Scott Condon: Notes on Rae Armantrout’s Poem “Thrown”

By Scott Condon | Contributing Writer


The title of Rae Armantrout’s poem “Thrown” immediately brings to mind philosopher Martin Heidegger’s notion that human life is thrown into the world. This concept plays a key role in his book Being and Time, and I’ll return to Heidegger a little later. But I’d like to begin by looking at the poem through the lens of James Longenbach’s essay “Poetry Thinking,” focusing in particular on a couple of passages that address the way Shakespeare’s characters speak their thoughts.

Here is the first part of the two-part poem:


She now carried out
both X,
which produced Y,
and Z,
which consumed it.

This seemed like completion.

So she broke herself
to bits,

but the sense
of having come full circle
could not be eliminated.

Compare this with the passage below in which Longenbach examines the thought processes and language of Shakespeare’s characters:

But none of Shakespeare’s greatest characters speak the language of completed thought, not even his most conniving villains. Their language embodies the process through which thoughts are not organized but discovered, a process that feels at once at odds with itself and generated by itself, a process for which Coleridge offered this brilliant metaphor, in order to distinguish Shakespeare from his more declamatory contemporaries: “Shakespeare goes on creating, and evolving B. out of A., and C. out of B., and so on, just as a serpent moves, which makes a fulcrum of its own body, and seems for ever twisting and untwisting its own strength.”

Coleridge’s “B. out of A., and C. out of B.” is strikingly similar to the poem’s “She now carried out / both X, / which produced Y, / and Z, / which consumed it.” This is not a calculated, logical progression, but one in which Y is discovered in the process of carrying out X, which then leads to Z. Longenbach’s observation that Shakespeare’s characters only seemingly speak completed thoughts is also echoed in the poem’s line, “This seemed like completion.” Armantrout’s narrator is dissatisfied with this illusory wholeness which she has generated but is also at odds with, so she attempts to fragment herself, but in having completed her X, Y, Z sequence – and perhaps through it now being already nailed to the page – playfully discovers she cannot prevent the feeling of “having come full circle.”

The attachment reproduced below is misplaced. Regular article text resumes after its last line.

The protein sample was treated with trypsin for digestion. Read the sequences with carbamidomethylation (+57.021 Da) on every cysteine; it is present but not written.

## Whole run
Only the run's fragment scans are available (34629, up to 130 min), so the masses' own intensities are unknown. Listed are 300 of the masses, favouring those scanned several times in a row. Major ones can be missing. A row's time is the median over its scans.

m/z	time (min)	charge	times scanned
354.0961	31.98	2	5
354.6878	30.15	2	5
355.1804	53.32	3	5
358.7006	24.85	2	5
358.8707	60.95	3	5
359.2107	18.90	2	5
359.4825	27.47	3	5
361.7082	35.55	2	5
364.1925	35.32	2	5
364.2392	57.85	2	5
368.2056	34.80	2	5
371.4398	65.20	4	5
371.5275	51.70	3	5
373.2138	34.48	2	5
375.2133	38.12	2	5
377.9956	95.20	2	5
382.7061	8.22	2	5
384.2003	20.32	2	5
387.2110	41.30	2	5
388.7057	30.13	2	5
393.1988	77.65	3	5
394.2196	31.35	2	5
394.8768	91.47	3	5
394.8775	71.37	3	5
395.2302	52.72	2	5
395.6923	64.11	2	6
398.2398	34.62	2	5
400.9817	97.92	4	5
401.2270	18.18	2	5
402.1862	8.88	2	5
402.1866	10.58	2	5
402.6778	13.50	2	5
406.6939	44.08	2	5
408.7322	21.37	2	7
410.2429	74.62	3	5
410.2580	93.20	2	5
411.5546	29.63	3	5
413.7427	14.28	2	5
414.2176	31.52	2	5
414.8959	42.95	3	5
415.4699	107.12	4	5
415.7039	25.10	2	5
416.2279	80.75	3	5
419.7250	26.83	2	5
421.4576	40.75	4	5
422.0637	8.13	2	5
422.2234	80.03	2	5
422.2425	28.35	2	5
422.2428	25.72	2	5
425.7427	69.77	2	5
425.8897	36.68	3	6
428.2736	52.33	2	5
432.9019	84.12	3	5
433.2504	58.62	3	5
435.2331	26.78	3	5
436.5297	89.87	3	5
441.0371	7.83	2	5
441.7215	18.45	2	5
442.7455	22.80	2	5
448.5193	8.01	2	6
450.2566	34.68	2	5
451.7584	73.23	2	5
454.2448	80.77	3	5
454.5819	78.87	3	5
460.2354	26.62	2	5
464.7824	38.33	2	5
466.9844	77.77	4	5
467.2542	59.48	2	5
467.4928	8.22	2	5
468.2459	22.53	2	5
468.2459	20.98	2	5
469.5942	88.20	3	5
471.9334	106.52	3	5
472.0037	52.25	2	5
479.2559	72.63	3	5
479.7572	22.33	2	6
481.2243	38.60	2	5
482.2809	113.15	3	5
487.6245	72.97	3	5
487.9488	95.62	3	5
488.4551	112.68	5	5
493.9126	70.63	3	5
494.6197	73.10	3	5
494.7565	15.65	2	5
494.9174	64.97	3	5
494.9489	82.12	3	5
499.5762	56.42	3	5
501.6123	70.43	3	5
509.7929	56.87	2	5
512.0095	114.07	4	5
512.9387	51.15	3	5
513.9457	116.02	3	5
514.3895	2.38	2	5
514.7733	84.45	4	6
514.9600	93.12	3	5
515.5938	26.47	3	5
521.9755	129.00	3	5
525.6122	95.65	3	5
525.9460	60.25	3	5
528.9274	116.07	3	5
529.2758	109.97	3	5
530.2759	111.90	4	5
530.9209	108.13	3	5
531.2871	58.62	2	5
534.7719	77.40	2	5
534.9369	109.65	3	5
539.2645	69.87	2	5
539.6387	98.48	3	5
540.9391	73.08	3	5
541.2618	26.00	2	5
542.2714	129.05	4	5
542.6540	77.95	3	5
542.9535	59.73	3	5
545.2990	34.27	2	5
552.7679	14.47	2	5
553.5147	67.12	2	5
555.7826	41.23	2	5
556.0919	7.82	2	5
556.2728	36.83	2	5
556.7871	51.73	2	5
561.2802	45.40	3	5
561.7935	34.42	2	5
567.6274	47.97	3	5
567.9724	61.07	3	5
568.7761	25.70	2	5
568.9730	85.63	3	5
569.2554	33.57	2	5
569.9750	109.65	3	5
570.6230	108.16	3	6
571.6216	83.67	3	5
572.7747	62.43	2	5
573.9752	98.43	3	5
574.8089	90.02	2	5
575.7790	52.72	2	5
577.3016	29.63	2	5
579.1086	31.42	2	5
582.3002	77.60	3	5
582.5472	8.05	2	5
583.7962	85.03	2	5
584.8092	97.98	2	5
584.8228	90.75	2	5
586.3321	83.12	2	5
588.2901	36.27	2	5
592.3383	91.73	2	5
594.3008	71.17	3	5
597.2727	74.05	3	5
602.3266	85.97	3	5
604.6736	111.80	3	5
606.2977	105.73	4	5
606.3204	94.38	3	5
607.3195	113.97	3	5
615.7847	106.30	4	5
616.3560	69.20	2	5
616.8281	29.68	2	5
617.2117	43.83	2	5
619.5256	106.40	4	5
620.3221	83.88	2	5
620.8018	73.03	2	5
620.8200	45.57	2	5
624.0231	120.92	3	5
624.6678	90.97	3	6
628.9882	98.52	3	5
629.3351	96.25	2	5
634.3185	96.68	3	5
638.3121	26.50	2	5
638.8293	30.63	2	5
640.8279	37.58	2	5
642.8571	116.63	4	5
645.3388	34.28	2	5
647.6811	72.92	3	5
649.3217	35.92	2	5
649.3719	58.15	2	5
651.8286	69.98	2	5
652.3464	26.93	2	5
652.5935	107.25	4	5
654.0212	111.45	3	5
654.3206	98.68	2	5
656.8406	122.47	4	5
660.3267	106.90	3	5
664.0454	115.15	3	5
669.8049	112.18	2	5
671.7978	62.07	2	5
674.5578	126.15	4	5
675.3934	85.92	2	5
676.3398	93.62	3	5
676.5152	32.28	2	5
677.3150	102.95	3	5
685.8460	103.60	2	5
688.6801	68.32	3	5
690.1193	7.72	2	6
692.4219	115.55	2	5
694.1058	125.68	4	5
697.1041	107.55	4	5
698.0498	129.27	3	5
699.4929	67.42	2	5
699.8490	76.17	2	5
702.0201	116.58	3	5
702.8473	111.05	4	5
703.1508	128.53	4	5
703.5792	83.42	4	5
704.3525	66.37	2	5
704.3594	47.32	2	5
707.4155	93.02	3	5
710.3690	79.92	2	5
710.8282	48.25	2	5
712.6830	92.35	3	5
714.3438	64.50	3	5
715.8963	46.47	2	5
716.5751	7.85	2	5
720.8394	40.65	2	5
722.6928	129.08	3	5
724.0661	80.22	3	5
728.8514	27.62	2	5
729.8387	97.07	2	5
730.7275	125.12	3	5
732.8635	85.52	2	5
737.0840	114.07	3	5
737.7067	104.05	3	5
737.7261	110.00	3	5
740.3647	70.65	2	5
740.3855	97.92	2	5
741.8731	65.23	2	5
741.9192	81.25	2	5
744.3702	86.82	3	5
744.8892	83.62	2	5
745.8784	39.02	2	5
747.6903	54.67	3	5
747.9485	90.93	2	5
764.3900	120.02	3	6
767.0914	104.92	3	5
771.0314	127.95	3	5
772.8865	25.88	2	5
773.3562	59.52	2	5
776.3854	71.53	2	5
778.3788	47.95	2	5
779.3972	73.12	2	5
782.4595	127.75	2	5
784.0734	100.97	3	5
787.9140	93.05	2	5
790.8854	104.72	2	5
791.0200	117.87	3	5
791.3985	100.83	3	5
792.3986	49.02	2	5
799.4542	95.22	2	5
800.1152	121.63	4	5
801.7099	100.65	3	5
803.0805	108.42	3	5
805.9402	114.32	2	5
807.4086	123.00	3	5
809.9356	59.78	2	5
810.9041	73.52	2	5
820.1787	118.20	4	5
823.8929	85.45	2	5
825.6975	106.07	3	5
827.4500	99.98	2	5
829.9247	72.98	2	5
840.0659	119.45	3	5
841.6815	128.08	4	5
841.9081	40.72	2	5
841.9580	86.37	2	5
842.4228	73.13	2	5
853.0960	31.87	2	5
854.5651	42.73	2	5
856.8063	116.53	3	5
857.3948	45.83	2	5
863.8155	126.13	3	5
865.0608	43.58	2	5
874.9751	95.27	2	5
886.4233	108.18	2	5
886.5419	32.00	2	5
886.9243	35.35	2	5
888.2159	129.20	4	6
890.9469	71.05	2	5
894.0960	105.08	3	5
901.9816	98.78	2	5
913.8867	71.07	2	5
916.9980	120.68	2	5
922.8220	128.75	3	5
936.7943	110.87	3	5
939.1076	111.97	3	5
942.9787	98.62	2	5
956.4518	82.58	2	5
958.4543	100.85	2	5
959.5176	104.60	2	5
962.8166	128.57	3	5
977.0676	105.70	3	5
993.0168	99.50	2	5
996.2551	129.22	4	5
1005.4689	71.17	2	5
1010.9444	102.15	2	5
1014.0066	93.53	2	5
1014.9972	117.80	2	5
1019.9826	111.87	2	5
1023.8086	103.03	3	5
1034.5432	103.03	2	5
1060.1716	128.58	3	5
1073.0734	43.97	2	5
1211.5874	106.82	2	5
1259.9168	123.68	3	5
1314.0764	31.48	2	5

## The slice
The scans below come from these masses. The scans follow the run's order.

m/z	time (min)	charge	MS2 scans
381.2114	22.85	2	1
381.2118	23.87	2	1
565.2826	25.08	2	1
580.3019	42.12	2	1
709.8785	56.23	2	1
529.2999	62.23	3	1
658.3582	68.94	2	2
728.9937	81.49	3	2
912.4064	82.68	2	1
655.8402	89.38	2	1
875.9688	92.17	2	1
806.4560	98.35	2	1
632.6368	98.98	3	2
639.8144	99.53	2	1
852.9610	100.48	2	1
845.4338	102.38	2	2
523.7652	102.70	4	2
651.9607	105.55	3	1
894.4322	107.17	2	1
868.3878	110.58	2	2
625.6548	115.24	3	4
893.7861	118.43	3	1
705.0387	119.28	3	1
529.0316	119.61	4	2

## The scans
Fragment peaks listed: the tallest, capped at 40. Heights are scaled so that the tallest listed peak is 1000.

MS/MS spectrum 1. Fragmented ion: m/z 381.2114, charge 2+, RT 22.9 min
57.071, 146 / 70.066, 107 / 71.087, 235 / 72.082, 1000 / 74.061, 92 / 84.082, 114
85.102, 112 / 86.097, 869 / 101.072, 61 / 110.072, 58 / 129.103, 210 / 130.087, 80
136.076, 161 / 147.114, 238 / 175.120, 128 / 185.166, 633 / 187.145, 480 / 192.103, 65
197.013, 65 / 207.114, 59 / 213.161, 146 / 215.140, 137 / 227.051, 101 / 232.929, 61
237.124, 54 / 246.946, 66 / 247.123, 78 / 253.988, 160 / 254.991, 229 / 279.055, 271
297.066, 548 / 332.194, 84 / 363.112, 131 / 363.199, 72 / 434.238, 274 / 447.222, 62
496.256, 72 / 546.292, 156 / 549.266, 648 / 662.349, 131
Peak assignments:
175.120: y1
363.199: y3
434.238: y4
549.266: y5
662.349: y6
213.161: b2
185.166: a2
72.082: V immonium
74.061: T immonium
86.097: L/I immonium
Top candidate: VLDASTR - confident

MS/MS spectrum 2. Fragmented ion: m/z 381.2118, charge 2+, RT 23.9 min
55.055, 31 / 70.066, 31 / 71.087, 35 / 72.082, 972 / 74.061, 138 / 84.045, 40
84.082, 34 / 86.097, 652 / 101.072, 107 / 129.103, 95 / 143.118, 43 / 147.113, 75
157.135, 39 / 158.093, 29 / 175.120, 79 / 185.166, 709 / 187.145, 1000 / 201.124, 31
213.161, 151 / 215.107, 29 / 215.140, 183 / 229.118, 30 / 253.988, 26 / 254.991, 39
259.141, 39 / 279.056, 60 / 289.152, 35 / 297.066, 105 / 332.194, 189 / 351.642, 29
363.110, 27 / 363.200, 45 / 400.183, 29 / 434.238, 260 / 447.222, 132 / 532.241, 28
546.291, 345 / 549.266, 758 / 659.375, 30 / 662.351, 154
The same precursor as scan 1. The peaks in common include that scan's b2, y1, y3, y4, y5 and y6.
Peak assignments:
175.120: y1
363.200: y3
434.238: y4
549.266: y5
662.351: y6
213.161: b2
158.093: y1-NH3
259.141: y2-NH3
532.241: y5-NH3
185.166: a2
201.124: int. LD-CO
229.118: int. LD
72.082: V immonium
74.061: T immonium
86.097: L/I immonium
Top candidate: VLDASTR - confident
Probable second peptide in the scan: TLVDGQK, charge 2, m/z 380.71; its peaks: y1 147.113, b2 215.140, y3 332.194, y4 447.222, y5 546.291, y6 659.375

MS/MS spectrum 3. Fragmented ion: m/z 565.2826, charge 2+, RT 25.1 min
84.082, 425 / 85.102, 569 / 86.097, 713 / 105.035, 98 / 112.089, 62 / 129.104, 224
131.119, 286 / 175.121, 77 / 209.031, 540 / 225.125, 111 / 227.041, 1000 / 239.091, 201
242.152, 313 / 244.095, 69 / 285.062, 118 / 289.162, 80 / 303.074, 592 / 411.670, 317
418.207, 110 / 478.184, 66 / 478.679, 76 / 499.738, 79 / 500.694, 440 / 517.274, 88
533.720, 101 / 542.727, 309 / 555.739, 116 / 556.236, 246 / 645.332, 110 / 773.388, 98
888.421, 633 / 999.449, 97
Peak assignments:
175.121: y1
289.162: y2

Longenbach returns to the disjunctive process in Shakespeare’s monologues as an active ingredient in the way that thinking happens in poetry in general, which, he argues, is counter to the image of the ouroboros, or coming full circle, and is more like being inexplicably thrown forward:

But the sound of thinking in our poetry has always been disjunctive…the best image for a poem’s ultimate coherence is not the ouroboros, the serpent with its tail in its mouth, but the serpent making a fulcrum of its own body, moving relentlessly yet inexplicably forward. “You seem to be told nothing,” said Coleridge of the experience of reading Shakespeare, “but to see and hear every thing,” and what we hear is “the rapid flow, the quick change, and the playful nature of the thoughts.”